We are often asked how long an e-learning course should be. Our answer is always the same: as short as possible, as long as it remains effective. While it is important not to lose sight of your instructional goal, it is now well known that the attention span in adult learners is shrinking. That is one reason why we generally try to make our standard capsules between 15 and 20 minutes and our microlearning capsules no longer than 5 minutes.
Considering the learner’s attention span
Kevin Siegel recently published an interesting article about the duration of e-learning courses. It is part of a study conducted by Joan Middendorf and Alan Kalish from the University of Indiana. The study, which is about the transformation that lecture is undergoing in the digital age, demonstrates that the average attention span of an adult is decreasing : “Adult learners can keep tuned in to a lecture for no more than 15 to 20 minutes at a time.” Therefore, when creating an e-learning course, the learner’s attention span must be taken into consideration.
When an instructor gives a lecture, the average attention span of an adult can be as long as 20 minutes. However, for asynchronous online instruction, it is a completely different story. According to the BBC article Turning into Digital Goldfish, our attention spans are shrinking due to the abundance of information available on the Web. While the comparison with the goldfish is certainly an exaggeration, it is true that learners are now faced with many distractions that could easily compromise a course’s effectiveness.
Sticking to the essentials
Whether intended for novice learners or learners who are comfortable using technology, our courses only contain essential content. We keep this concept in mind for each page and module we create. By combining narrated content, onscreen text and interactive content, we are able to keep the attention of our learners. On average, each page is between 15 and 20 seconds long and the microlearning capsules are 5 minutes or less. The key to reconciling learners and their attention spans is based in part on prioritizing content and determining an accurate estimate for the length of the training.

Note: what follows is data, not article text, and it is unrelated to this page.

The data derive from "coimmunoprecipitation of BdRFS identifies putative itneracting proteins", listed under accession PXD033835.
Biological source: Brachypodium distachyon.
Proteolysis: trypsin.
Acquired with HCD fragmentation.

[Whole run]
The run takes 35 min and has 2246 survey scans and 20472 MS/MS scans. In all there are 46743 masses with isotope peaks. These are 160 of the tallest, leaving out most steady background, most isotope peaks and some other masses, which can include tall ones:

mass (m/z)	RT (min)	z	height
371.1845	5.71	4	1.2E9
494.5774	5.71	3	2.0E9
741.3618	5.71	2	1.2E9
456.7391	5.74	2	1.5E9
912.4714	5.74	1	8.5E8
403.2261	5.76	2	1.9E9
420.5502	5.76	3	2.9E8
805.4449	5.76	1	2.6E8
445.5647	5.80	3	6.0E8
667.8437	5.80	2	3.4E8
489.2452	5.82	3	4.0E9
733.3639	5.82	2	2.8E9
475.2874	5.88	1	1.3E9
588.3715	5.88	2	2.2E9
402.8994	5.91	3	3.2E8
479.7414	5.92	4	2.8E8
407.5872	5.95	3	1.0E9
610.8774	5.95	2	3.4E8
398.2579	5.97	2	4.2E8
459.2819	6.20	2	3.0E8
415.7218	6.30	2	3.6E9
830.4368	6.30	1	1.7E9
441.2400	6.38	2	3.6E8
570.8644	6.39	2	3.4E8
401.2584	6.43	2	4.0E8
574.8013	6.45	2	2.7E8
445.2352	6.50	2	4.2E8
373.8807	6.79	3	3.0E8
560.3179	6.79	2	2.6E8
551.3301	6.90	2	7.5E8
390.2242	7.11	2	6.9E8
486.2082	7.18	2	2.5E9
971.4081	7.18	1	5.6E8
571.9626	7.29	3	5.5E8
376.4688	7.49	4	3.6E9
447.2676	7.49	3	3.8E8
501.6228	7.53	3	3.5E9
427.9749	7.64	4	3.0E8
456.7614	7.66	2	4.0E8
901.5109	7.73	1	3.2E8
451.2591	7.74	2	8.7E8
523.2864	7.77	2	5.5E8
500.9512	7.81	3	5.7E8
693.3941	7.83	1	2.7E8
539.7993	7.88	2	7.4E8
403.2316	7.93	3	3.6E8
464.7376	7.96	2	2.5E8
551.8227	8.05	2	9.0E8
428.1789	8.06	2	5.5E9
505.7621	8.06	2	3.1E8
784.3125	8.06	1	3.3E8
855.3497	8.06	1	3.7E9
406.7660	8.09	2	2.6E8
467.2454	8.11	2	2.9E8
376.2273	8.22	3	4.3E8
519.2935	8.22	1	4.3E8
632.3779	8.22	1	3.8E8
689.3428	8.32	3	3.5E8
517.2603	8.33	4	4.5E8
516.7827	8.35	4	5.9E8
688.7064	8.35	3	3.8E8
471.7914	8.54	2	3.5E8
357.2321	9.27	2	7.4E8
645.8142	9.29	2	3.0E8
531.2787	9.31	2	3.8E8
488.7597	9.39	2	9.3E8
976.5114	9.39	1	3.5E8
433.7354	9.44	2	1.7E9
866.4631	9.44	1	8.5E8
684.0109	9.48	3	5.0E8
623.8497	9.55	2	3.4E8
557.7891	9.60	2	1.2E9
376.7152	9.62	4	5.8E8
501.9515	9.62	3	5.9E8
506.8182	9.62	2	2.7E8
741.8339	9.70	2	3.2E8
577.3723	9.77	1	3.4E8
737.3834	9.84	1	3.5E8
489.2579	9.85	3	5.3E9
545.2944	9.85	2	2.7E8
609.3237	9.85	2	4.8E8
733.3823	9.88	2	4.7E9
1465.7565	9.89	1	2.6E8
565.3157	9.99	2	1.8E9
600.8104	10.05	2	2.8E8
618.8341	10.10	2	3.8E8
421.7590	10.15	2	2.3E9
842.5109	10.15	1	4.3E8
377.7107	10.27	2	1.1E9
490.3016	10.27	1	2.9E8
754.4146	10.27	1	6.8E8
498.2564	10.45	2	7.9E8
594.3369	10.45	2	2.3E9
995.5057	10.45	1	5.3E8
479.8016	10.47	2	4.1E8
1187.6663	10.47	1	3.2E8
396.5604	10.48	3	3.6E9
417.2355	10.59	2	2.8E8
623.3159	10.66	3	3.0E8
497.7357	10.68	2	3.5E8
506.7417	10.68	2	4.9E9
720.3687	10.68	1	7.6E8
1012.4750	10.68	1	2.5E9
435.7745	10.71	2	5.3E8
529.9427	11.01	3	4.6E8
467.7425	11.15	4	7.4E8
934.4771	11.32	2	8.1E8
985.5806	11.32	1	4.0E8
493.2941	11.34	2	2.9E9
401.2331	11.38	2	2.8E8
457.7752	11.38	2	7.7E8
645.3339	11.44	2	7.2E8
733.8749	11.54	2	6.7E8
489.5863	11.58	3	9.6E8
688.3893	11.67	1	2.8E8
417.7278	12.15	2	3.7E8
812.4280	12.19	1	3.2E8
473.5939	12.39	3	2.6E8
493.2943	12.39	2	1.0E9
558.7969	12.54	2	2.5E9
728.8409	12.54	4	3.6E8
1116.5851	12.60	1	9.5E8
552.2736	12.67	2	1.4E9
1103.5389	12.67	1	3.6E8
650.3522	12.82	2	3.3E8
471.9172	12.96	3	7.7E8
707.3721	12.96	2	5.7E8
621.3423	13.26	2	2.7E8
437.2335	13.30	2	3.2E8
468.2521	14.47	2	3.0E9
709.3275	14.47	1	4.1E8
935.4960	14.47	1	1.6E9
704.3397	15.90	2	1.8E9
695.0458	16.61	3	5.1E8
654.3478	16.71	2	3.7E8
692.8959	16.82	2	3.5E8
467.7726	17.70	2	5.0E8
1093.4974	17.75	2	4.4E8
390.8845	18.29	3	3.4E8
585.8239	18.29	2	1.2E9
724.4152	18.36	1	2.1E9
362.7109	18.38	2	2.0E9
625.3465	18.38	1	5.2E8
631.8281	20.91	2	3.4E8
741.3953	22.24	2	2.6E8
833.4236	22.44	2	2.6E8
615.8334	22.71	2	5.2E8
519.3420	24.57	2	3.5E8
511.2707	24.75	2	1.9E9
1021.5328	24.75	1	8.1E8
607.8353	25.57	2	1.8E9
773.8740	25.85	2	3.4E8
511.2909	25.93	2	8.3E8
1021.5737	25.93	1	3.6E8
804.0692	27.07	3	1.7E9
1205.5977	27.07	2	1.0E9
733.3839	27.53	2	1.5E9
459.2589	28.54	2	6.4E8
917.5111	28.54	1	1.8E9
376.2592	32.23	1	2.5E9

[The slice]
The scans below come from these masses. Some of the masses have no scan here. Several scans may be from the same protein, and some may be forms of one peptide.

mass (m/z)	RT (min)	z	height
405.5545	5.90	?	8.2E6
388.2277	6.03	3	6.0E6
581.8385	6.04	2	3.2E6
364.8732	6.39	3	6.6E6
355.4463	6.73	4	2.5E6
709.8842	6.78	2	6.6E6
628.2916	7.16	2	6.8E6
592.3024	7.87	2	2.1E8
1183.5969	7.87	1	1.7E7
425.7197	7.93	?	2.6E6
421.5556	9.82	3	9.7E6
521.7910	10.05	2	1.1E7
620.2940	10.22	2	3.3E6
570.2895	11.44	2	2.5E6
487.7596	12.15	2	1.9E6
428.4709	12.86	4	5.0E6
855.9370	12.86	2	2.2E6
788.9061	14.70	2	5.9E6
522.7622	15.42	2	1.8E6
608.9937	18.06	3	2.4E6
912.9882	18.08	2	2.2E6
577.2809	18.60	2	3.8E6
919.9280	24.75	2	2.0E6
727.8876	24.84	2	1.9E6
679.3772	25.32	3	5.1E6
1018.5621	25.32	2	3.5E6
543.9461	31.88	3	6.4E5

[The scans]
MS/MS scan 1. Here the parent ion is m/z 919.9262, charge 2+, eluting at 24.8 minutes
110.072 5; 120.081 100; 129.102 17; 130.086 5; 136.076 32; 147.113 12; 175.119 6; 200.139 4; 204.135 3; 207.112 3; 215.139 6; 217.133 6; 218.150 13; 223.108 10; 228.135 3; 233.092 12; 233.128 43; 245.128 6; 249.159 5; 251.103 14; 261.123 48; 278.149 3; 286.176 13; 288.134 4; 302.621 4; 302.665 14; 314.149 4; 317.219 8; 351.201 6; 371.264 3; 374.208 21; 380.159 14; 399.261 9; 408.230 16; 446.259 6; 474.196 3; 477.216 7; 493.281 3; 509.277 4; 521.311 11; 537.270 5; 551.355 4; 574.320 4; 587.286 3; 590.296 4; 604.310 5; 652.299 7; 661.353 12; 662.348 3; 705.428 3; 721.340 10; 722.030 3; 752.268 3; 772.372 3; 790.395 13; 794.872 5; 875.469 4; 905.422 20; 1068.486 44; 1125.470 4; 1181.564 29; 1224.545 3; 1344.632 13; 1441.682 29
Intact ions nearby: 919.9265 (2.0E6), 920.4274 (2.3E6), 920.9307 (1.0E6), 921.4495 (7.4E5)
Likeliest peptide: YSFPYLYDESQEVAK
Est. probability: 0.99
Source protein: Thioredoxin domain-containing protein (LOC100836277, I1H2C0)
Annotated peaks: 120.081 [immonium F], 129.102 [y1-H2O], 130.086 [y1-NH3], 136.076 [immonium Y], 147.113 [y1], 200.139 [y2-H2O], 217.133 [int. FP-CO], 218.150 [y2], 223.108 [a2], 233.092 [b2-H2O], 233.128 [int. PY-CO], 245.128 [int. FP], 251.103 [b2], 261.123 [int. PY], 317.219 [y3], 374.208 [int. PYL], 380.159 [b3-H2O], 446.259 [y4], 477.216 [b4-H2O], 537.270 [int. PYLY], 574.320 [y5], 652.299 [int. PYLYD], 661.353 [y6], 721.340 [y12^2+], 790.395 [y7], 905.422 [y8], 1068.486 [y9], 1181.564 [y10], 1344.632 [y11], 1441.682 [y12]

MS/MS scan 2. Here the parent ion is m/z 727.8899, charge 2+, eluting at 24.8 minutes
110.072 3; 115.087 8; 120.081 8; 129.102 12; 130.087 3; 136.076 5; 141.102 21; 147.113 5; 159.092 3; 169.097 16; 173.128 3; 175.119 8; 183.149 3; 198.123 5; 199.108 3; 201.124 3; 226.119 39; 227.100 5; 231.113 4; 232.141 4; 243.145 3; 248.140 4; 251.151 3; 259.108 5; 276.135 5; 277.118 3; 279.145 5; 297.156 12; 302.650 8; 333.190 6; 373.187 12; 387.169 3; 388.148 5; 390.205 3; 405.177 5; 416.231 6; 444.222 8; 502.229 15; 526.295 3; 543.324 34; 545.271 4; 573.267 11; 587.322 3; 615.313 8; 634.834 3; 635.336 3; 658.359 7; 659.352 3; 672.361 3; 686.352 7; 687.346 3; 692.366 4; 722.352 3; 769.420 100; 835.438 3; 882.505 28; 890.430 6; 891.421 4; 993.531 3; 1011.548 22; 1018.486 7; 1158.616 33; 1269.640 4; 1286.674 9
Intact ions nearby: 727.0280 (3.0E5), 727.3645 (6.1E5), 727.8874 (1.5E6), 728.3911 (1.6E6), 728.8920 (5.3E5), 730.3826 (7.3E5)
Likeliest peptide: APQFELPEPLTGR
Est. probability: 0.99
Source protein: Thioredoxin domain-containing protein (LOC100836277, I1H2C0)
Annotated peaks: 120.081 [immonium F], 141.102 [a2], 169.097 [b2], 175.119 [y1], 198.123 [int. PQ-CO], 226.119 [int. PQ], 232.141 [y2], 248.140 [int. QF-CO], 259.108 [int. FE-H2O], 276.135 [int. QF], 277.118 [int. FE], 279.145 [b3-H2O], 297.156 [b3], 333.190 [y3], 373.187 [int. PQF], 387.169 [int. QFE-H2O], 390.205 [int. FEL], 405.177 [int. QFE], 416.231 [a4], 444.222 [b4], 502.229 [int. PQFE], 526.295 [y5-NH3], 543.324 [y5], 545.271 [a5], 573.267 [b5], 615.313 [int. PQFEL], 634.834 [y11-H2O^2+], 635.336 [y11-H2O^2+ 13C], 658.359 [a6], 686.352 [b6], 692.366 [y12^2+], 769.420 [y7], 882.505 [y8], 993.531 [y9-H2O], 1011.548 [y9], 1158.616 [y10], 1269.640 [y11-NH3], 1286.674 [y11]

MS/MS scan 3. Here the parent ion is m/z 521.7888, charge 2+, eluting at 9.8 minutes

Dividing content into microlearning capsules
It is best to opt for microlearning capsules when possible to keep the learners’ attention. As Patrick Duperré, the director of learning strategies for our Toronto office, mentioned in an earlier post (French), dividing content into short modules helps users to learn and apply their knowledge effectively in the field. Microlearning also increases efficiency in creating and developing the content. Not to mention, it provides performance-enhancing solutions that are flexible and adapted for each user.
There are other strategies that can help keep learners stay focused; one of them is gamification. This strategy helps capture learners’ attention and engage them more in the learning process. Several studies have demonstrated this, namely one carried out by Karl Kapp, author and expert in instructional technology. Kapp believes that gamification increases learners’ motivation, which in turn makes them more alert. However, this is a complex strategy that requires expertise for proper implementation.
Keeping the instructional goal in mind
If today, a simple click can determine the success or failure of an e-learning course, we can conclude that the duration of a capsule is essential to its effectiveness. Regardless, it is still important to keep your instructional goal in mind and be on the lookout for other strategies that could be used to keep the learners focused on the training. By ensuring that pages last no longer than 20 seconds, and microlearning capsules no longer than 5 minutes, learners remain concentrated for the entire course, which maximizes information retention.
Although the idea now is to develop short training capsules, capsules can still be viewed back-to-back for a more ambitious learning objective. The important thing is to remember to give your learners and their minds a break from time to time.
Samuel Tremblay, Instructional Writer
Jean-Philippe Bradette, Vice-President, Learning Strategies